Friday, September 24, 2010

Pillars of the Earth by Ken Follett

In 1123, English villagers await the hanging of a petty thief who stole a chalice from a monastery. When a young, pregnant woman appears and pronounces a curse on three principal characters who allowed the hanging, it foreshadows a series of overlapping events to come.

Eleven years later, Tom Builder has nearly completed his work on a house, though his lifelong passion is to be the master builder of a cathedral. In the meantime, he has worked for William Hamleigh, son of the ruthless Regan and Percy Hamleigh, until William abruptly dismisses Tom. The Hamleighs had pressed William’s union with Aliena, daughter of Earl Bartholomew of Shiring, but she refuses to marry anyone she cannot respect. Neither William nor his parents can easily forgive a slight, which Bartholomew, Aliena, her brother Richard and even Tom eventually learn.

With no means of providing for his pregnant wife, son Alfred and daughter Martha, Tom wanders around England. He meets a mysterious forest dweller, Ellen, and her awkward son Jack, who offers them a brief respite from their journeys. Tom suffers a series of misfortunes that culminate in the death of his wife, and he decides to abandon their newborn at her gravesite. Luckily, a traveling priest finds the baby boy. The priest Francis delivers the child to Prior Philip, who possesses a genuine, selfless heart. His one flaw is pride that will not allow anyone to get the better of him. Francis arrives with news of a planned revolt against King Stephen of England, a plot supported by Bartholomew of Shiring.

Philip believes that delivering the news to a highly placed clergyman will benefit the Church. He meets with the ambitious Waleran Bigod and determines he can be of assistance. In exchange for his loyalty, Philip gains Waleran’s support for his quest to become prior of Kingsbridge. But he also learns that Waleran’s backing is costly, to more than himself. Waleran informs the Hamleighs of the plot and they launch a surprise attack on Bartholomew’s castle, resulting in the arrest and eventual death of Bartholomew, and the ruin of his children. Tom, who had worked at Bartholomew’s castle before the raid, now travels to Kingsbridge with Ellen and their respective children. He is desperate and Ellen’s son Jack provides him work with an impetuous decision to burn down Kingsbridge Cathedral.

Before his death, Bartholomew extracted oaths from Aliena and her brother Richard that they would do everything possible to regain Shiring. Others have their own designs on the children’s birthright: Philip and Waleran have competing interests in the stone quarry, while the Hamleighs want the property outright. King Stephen’s decision brings the conflict to a boil, ensuring that Philip, Waleran and the Hamleighs will remain lifelong adversaries.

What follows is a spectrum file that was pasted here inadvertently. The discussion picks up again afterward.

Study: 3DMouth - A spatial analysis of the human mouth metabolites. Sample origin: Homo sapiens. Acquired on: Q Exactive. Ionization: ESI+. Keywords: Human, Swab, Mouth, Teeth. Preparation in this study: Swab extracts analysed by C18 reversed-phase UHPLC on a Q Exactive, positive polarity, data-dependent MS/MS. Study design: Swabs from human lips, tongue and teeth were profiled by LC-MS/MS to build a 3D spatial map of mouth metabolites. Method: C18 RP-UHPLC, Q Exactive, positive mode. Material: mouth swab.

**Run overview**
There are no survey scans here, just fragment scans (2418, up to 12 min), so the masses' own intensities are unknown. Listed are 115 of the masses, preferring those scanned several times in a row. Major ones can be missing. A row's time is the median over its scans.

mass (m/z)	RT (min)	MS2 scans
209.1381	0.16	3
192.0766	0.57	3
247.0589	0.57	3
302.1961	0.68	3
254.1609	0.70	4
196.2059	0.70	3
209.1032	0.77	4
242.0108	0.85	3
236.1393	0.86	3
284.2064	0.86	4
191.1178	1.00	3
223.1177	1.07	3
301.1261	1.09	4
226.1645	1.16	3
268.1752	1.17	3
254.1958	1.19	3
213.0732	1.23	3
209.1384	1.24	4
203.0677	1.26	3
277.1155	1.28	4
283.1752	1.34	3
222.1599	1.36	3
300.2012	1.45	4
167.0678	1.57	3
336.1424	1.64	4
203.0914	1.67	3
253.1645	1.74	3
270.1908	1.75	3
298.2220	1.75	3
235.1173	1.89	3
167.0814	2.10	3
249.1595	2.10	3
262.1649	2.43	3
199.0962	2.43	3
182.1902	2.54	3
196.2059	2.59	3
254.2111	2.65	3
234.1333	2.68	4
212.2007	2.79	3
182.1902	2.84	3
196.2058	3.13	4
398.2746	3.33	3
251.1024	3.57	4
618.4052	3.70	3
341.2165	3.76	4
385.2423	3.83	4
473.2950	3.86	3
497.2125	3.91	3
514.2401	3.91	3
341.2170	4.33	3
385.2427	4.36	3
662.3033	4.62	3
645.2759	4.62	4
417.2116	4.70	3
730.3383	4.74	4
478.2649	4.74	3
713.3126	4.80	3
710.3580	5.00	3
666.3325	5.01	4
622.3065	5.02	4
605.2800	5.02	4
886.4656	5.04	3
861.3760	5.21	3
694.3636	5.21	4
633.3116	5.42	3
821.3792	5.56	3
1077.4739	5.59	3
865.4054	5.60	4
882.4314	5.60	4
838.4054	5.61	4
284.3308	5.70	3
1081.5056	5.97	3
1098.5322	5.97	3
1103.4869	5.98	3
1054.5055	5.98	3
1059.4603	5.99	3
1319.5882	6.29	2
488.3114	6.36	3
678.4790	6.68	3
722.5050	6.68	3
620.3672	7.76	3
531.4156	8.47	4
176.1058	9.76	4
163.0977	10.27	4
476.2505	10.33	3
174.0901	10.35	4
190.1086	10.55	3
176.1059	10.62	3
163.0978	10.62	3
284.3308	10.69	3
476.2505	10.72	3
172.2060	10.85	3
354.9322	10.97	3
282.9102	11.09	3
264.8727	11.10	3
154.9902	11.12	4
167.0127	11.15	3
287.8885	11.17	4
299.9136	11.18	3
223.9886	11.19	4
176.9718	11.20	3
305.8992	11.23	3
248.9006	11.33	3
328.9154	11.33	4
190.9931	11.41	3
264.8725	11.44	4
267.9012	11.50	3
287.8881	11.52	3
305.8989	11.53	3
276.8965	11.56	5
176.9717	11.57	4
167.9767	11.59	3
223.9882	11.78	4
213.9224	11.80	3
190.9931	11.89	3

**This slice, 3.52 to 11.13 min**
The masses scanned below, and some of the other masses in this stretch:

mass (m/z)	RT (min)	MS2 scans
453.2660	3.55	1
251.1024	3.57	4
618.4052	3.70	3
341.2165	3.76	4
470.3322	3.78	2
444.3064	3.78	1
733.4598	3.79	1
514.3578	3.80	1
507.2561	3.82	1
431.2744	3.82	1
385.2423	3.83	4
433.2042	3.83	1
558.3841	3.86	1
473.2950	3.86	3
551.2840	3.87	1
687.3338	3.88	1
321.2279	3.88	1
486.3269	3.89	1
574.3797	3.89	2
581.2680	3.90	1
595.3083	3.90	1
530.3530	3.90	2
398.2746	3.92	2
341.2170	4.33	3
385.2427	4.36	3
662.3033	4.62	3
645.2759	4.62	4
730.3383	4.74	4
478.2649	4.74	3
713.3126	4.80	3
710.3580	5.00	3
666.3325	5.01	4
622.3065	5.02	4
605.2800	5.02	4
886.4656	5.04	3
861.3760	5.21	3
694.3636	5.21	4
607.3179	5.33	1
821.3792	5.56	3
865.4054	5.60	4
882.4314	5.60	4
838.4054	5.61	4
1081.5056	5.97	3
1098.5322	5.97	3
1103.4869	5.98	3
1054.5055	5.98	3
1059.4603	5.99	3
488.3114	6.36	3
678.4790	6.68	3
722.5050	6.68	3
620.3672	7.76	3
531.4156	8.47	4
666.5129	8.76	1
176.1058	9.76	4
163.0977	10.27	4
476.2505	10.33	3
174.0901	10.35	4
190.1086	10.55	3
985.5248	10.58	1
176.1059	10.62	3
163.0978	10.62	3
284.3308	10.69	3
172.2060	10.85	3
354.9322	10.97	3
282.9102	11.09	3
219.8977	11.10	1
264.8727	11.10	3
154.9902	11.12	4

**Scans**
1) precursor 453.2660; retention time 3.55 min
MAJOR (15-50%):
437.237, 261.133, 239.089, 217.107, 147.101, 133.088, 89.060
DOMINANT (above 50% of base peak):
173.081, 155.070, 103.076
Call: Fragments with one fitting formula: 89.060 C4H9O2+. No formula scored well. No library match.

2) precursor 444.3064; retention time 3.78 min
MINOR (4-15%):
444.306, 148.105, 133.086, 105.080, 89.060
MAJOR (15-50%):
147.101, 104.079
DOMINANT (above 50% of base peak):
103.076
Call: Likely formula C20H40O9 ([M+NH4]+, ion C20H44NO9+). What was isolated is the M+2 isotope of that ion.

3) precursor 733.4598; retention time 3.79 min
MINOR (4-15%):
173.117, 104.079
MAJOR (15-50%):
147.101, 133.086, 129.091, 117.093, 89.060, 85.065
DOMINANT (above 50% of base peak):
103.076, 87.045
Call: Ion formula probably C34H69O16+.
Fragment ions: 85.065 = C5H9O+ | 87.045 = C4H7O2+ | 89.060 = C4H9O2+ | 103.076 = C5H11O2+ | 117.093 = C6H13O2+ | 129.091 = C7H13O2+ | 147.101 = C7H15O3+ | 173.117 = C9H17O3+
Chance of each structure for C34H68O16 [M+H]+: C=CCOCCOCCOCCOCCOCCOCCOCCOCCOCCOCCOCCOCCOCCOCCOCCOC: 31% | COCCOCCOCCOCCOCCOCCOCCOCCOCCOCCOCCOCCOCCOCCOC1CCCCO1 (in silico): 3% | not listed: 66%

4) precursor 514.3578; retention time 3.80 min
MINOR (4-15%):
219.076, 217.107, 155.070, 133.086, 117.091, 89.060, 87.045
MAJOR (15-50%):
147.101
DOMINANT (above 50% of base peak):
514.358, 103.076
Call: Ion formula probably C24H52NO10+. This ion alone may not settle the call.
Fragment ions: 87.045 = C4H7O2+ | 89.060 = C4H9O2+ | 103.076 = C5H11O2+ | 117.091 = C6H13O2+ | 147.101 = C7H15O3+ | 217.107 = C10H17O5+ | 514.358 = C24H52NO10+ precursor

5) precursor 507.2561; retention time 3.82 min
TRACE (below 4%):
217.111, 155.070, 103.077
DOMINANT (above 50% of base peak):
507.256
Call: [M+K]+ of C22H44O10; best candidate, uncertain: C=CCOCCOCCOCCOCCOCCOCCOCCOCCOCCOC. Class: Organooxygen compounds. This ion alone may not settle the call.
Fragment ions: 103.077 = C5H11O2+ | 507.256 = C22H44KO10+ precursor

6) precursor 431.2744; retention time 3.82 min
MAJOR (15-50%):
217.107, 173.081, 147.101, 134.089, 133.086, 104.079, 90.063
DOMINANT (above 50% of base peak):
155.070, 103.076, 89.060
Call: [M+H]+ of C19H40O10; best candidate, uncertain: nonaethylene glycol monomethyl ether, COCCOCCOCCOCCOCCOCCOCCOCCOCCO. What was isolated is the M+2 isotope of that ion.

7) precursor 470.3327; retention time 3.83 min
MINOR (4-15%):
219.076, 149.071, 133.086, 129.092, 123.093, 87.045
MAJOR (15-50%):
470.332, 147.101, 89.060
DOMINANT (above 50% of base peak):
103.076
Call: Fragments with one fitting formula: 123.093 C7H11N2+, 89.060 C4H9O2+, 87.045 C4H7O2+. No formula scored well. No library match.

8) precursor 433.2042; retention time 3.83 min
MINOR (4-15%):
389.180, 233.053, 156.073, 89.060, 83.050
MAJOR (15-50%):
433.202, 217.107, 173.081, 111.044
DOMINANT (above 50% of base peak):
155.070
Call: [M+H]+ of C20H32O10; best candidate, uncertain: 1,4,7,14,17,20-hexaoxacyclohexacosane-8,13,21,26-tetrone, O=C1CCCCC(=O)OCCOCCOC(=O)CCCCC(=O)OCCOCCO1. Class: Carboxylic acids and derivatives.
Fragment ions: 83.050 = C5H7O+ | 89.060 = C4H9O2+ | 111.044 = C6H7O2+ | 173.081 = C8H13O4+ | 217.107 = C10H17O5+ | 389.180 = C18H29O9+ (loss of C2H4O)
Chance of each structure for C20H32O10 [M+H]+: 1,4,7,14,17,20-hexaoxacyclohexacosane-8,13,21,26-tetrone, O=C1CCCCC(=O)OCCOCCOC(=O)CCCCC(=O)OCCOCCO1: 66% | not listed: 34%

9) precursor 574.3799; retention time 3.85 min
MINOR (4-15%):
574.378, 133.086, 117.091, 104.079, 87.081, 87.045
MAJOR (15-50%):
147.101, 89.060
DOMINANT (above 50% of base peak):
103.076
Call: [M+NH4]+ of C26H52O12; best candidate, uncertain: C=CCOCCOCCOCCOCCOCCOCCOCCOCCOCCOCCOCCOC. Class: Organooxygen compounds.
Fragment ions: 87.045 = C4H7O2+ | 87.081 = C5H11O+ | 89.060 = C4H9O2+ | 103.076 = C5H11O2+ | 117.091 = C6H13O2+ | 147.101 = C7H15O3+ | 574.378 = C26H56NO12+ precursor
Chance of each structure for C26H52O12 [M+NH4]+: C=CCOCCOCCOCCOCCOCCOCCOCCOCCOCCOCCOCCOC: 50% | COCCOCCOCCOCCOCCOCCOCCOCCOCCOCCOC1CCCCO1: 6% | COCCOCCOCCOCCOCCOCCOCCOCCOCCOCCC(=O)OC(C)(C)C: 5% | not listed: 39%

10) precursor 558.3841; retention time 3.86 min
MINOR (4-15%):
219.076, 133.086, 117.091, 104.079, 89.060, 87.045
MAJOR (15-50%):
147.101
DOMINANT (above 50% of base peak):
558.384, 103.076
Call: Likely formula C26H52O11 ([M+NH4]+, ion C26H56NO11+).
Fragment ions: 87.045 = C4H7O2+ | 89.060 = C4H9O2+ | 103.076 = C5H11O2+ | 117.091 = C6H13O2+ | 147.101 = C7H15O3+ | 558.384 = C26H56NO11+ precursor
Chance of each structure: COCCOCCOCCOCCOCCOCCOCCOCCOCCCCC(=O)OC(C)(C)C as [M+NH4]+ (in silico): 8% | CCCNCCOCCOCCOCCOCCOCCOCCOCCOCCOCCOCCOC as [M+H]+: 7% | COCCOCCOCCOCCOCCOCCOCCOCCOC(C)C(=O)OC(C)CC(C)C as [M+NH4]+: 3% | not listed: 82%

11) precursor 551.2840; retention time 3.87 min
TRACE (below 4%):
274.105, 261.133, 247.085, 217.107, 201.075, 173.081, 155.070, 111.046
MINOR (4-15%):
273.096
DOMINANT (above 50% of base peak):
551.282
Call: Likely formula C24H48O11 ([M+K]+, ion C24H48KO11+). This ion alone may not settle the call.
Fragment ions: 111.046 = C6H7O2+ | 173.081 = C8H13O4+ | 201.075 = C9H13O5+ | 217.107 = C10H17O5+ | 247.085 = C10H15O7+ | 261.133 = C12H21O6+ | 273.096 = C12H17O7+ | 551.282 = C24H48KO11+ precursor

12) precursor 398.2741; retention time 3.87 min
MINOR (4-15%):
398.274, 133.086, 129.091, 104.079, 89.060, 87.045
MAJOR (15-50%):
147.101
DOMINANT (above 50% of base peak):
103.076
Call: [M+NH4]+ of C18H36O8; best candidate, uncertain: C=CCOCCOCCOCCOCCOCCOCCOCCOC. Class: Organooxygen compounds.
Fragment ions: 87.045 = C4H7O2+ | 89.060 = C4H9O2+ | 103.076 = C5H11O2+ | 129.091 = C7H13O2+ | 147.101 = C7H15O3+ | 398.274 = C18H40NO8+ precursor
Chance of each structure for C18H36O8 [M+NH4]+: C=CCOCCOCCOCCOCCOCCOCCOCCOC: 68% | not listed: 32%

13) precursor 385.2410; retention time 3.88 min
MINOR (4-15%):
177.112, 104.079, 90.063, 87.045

Although Aliena and Richard know nothing of Philip’s role in their downfall, he soon becomes their benefactor when Aliena enters the wool trade and Philip becomes her first buyer. She prospers at Kingsbridge, ensuring her brother’s training as a knight in King Stephen’s service, but remains totally ignorant of the attachment Jack has developed for her. The only rival for Jack’s devotion to Aliena is his admiration for Tom’s work. He pursues the study of it with the same zeal as he does Aliena. Tom’s son Alfred becomes his rival in both aspects. Philip sees the perfect solution to their rivalry in having Jack become a monk, but the boy’s passion for building the new cathedral and Aliena can’t be suppressed for long.

Kingsbridge has prospered and cannot escape the notice of the Hamleighs. When William attacks the town, Tom Builder dies. William burns Aliena’s wool stores. Penniless, she accepts Alfred’s marriage proposal to maintain the support Richard requires. She makes love to Jack on the night before her wedding, but still chooses Alfred. Devastated, Jack leaves for the Continent. Ellen puts a curse on the wedding, and the birth of Jack’s son ensures Alfred and Aliena will never be happy. Aliena sets out to find Jack and she does, at a moment where he has learned about working with stone and his heritage. It's time to return and continue the work on Kingsbridge Cathedral. The novel comes full circle, with the revelation of some of the characters’ earlier connections and to the thief hanged in the prologue.

The Pillars of the Earth is one of the best works in historical fiction, in terms of its immense scope and rich details. It’s not a short read, but an entertaining one. The writing tugs at the emotions, evoking sadness, happiness and spirituality. Of all the diverse characters, Prior Philip truly stands out. His persistent flaw plagues him, but he demonstrates the difficulty to rise above the challenge each time. It isn’t often clear he is aware of the consequences of every action, but those that result in great harm to others cause him deep pain. The characterizations of the villains are also excellent. Their actions are sickening, yet there is also understandable motive behind almost each deed. I thoroughly enjoyed this book, and the cable series that premiered this summer. While there is often something lacking in the dramatization of historical fiction, and certain story elements are different, both the series and the book are excellent. The Pillars of the Earth is a must-read for anyone who loves historical fiction.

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